Leo has found Artefact Cards so useful for roadmapping that he ran a demonstration in the office as well as creating and sharing his guide. Thank you to Leo and Amido for sharing this with us, we're sure it'll be really useful for others too.
What are 'Artefact Cards’?
They can be used in much the same way as you would with Post-it notes, but they are NOT sticky (although you can place them on a 'Magic whiteboard' and the static keeps them there). The cards are designed to enable individuals or groups of people to capture ideas and thoughts.
Why are they 'better' than Post-its?
In reality they aren't better, just different. By having no stick to them, it encourages people to move them around and have a play with their position or priority.
When can I use this method?
Real world example - Client Roadmap
A roadmap session had been held way back at the start of the project when the commercial team were trying to define what the Scope of Work document would look like (and how much it might cost). This is a T&M (Time and Materials) project with the client not 100% sure what they needed from day 1, and as such the roadmap was relatively 'fluid'.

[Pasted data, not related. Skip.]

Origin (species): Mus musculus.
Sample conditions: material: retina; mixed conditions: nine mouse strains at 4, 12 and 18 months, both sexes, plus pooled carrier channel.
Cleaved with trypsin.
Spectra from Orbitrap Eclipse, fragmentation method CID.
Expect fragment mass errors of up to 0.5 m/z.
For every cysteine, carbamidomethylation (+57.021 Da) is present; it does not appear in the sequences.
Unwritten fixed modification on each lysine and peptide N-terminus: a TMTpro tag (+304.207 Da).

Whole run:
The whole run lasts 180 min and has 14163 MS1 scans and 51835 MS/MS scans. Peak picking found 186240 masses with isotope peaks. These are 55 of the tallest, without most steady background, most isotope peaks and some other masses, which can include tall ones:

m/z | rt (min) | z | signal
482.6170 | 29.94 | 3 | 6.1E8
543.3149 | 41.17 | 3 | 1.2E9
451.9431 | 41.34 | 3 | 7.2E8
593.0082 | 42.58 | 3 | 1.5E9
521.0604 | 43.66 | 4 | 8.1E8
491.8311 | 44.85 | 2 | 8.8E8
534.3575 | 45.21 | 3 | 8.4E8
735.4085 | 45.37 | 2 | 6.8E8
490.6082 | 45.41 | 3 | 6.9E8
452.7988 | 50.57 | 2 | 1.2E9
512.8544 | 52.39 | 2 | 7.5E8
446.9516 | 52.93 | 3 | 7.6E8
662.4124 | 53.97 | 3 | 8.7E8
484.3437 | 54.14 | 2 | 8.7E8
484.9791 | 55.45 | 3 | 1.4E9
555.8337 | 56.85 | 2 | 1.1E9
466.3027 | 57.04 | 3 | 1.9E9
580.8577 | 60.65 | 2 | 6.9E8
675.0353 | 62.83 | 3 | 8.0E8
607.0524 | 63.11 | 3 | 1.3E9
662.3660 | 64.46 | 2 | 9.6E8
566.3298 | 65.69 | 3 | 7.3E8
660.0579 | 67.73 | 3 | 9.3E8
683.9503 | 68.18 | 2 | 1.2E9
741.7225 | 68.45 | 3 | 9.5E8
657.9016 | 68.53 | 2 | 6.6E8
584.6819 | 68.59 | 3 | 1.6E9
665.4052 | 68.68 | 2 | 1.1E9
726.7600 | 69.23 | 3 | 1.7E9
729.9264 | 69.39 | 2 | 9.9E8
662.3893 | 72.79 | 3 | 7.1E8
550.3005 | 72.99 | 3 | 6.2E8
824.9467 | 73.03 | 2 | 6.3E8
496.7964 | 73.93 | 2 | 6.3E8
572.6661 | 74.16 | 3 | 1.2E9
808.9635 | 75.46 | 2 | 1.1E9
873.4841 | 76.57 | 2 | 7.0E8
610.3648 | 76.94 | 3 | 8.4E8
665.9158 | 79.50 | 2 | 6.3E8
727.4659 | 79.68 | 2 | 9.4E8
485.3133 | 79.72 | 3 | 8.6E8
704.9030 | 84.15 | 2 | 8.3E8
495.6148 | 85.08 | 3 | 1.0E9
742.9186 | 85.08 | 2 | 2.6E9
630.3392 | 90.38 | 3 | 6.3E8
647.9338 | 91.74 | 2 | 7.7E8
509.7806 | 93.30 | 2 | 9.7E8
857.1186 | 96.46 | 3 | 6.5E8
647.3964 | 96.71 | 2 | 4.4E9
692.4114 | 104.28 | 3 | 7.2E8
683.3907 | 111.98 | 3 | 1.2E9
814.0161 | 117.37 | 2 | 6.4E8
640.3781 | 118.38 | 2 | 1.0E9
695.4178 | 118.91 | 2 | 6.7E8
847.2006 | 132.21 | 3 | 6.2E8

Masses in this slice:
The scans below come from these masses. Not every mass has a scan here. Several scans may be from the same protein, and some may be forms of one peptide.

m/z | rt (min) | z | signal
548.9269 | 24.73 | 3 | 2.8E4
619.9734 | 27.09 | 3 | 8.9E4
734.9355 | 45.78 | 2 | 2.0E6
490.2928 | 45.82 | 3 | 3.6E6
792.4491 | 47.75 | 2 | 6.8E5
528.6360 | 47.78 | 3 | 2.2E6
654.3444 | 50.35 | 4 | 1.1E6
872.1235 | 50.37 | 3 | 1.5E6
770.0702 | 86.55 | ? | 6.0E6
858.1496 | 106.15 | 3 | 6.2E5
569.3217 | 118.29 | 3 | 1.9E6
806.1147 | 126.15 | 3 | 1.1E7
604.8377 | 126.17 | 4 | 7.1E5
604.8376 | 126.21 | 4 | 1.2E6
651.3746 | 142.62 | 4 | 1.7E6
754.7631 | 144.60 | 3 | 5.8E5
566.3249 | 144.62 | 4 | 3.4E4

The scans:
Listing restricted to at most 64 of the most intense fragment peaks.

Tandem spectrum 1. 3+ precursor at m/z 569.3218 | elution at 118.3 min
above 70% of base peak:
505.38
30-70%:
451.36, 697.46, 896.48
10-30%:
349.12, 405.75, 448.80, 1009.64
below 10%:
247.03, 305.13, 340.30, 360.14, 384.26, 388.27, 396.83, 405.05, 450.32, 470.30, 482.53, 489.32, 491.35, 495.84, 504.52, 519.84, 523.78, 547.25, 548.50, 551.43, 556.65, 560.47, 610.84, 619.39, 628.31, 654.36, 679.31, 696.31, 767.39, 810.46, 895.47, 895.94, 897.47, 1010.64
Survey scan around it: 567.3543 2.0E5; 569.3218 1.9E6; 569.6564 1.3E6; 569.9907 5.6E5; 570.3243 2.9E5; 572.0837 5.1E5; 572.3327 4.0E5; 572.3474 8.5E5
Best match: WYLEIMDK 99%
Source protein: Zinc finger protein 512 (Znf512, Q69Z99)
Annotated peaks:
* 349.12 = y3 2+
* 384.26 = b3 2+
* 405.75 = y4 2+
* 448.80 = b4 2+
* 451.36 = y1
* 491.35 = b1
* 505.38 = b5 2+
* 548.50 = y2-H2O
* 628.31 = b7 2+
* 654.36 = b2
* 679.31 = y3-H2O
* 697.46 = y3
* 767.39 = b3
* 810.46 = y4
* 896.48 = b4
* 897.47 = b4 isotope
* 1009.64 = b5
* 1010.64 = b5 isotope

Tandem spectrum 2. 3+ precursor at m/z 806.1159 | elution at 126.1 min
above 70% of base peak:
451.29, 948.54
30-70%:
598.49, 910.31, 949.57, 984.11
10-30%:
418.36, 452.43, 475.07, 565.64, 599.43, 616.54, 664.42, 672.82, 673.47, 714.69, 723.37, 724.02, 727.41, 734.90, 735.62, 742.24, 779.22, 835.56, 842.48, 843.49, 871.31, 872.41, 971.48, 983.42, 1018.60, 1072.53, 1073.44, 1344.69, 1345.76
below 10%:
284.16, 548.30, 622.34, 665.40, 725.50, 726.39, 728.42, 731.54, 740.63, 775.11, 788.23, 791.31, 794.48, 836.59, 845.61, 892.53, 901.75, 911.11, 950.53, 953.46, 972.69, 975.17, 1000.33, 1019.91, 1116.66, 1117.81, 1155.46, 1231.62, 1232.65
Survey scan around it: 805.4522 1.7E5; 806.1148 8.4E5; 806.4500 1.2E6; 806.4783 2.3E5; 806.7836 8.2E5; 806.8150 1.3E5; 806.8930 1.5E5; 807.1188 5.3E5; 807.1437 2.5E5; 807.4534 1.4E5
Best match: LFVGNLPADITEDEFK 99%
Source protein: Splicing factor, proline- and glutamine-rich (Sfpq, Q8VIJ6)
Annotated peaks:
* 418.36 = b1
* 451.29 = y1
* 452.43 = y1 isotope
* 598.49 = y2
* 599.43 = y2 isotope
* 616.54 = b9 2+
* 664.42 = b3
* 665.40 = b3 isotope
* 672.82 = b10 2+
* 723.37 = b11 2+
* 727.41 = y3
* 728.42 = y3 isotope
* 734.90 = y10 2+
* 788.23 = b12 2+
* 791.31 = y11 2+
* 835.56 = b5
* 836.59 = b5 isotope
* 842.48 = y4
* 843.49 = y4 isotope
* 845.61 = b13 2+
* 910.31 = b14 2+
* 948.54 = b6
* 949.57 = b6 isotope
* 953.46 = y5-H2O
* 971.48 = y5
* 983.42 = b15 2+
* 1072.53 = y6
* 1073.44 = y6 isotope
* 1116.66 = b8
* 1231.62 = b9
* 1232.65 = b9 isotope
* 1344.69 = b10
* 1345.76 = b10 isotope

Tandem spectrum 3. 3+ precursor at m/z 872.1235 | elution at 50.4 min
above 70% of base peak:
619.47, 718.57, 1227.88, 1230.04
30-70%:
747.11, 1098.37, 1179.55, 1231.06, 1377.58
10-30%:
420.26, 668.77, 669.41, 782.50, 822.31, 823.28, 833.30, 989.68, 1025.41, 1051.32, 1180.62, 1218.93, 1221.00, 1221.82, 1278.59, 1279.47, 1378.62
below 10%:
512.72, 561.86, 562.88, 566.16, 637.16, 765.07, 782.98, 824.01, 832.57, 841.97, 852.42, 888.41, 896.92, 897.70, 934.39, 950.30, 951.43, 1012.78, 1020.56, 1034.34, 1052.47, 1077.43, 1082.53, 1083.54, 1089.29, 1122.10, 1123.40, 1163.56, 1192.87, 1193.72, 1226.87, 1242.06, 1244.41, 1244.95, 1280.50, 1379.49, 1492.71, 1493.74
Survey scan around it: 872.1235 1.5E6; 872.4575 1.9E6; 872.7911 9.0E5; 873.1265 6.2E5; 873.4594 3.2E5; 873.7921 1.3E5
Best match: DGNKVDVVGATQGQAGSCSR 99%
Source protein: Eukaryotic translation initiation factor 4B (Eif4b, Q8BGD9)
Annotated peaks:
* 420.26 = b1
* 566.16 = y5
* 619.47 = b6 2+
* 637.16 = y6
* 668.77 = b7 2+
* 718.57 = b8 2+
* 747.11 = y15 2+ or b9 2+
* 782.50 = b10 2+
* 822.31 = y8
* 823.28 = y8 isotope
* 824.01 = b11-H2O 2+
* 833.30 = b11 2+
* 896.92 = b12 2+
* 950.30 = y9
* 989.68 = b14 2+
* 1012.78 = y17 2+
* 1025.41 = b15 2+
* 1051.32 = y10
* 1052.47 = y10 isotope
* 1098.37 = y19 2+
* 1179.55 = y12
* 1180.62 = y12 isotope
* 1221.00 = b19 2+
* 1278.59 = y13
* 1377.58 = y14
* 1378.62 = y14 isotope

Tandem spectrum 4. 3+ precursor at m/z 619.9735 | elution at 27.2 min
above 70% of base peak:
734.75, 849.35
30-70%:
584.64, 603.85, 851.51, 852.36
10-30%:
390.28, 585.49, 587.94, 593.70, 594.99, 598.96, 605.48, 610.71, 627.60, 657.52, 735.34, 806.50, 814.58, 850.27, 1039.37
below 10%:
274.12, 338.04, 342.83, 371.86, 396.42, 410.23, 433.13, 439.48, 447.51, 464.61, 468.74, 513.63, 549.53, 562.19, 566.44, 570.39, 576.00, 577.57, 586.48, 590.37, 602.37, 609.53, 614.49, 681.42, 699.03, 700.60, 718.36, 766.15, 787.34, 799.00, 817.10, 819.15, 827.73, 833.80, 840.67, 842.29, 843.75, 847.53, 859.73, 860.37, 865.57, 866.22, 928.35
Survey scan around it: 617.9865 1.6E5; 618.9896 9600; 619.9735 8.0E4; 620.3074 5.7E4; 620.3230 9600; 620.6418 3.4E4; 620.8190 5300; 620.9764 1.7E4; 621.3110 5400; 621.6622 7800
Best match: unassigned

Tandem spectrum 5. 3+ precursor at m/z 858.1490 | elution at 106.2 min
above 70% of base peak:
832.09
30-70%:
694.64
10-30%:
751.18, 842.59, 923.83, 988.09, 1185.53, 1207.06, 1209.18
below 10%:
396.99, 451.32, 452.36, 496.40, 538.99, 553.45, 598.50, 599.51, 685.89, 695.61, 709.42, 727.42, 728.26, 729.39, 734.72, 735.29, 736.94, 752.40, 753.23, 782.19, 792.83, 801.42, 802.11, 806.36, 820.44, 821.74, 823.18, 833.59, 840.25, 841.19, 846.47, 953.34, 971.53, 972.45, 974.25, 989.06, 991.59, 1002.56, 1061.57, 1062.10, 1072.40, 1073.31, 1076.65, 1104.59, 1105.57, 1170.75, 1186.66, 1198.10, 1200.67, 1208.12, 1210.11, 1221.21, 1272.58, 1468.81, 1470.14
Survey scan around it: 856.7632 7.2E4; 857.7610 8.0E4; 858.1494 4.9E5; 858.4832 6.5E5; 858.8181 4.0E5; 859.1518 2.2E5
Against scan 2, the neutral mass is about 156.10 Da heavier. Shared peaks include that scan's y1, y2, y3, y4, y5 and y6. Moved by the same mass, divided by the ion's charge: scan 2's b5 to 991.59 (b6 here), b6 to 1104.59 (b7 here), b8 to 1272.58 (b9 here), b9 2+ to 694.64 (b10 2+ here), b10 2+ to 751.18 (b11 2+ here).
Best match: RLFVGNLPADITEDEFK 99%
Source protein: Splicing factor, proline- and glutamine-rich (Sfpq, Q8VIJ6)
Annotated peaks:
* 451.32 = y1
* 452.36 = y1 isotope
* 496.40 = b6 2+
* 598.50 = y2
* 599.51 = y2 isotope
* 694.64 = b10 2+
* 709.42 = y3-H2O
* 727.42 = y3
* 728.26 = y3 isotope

As we got into the details, it was apparent that the roadmap needed revision. At first we did a session with post-its which was okay, but I noticed people were hesitant to move (or even suggest moving) roadmap items to show a different order.
Using the Artefact Cards:
Following that session, I refined the roadmap but also held a secondary 'confirmation' workshop with the stakeholders.
This time I used the cards and noticed some major differences:
The result of the workshop is shown below. Every time we run one of these workshops, I now display this on a large TV in the room and we conduct the card prioritisation exercise on a large(ish) table.
The benefits of this are: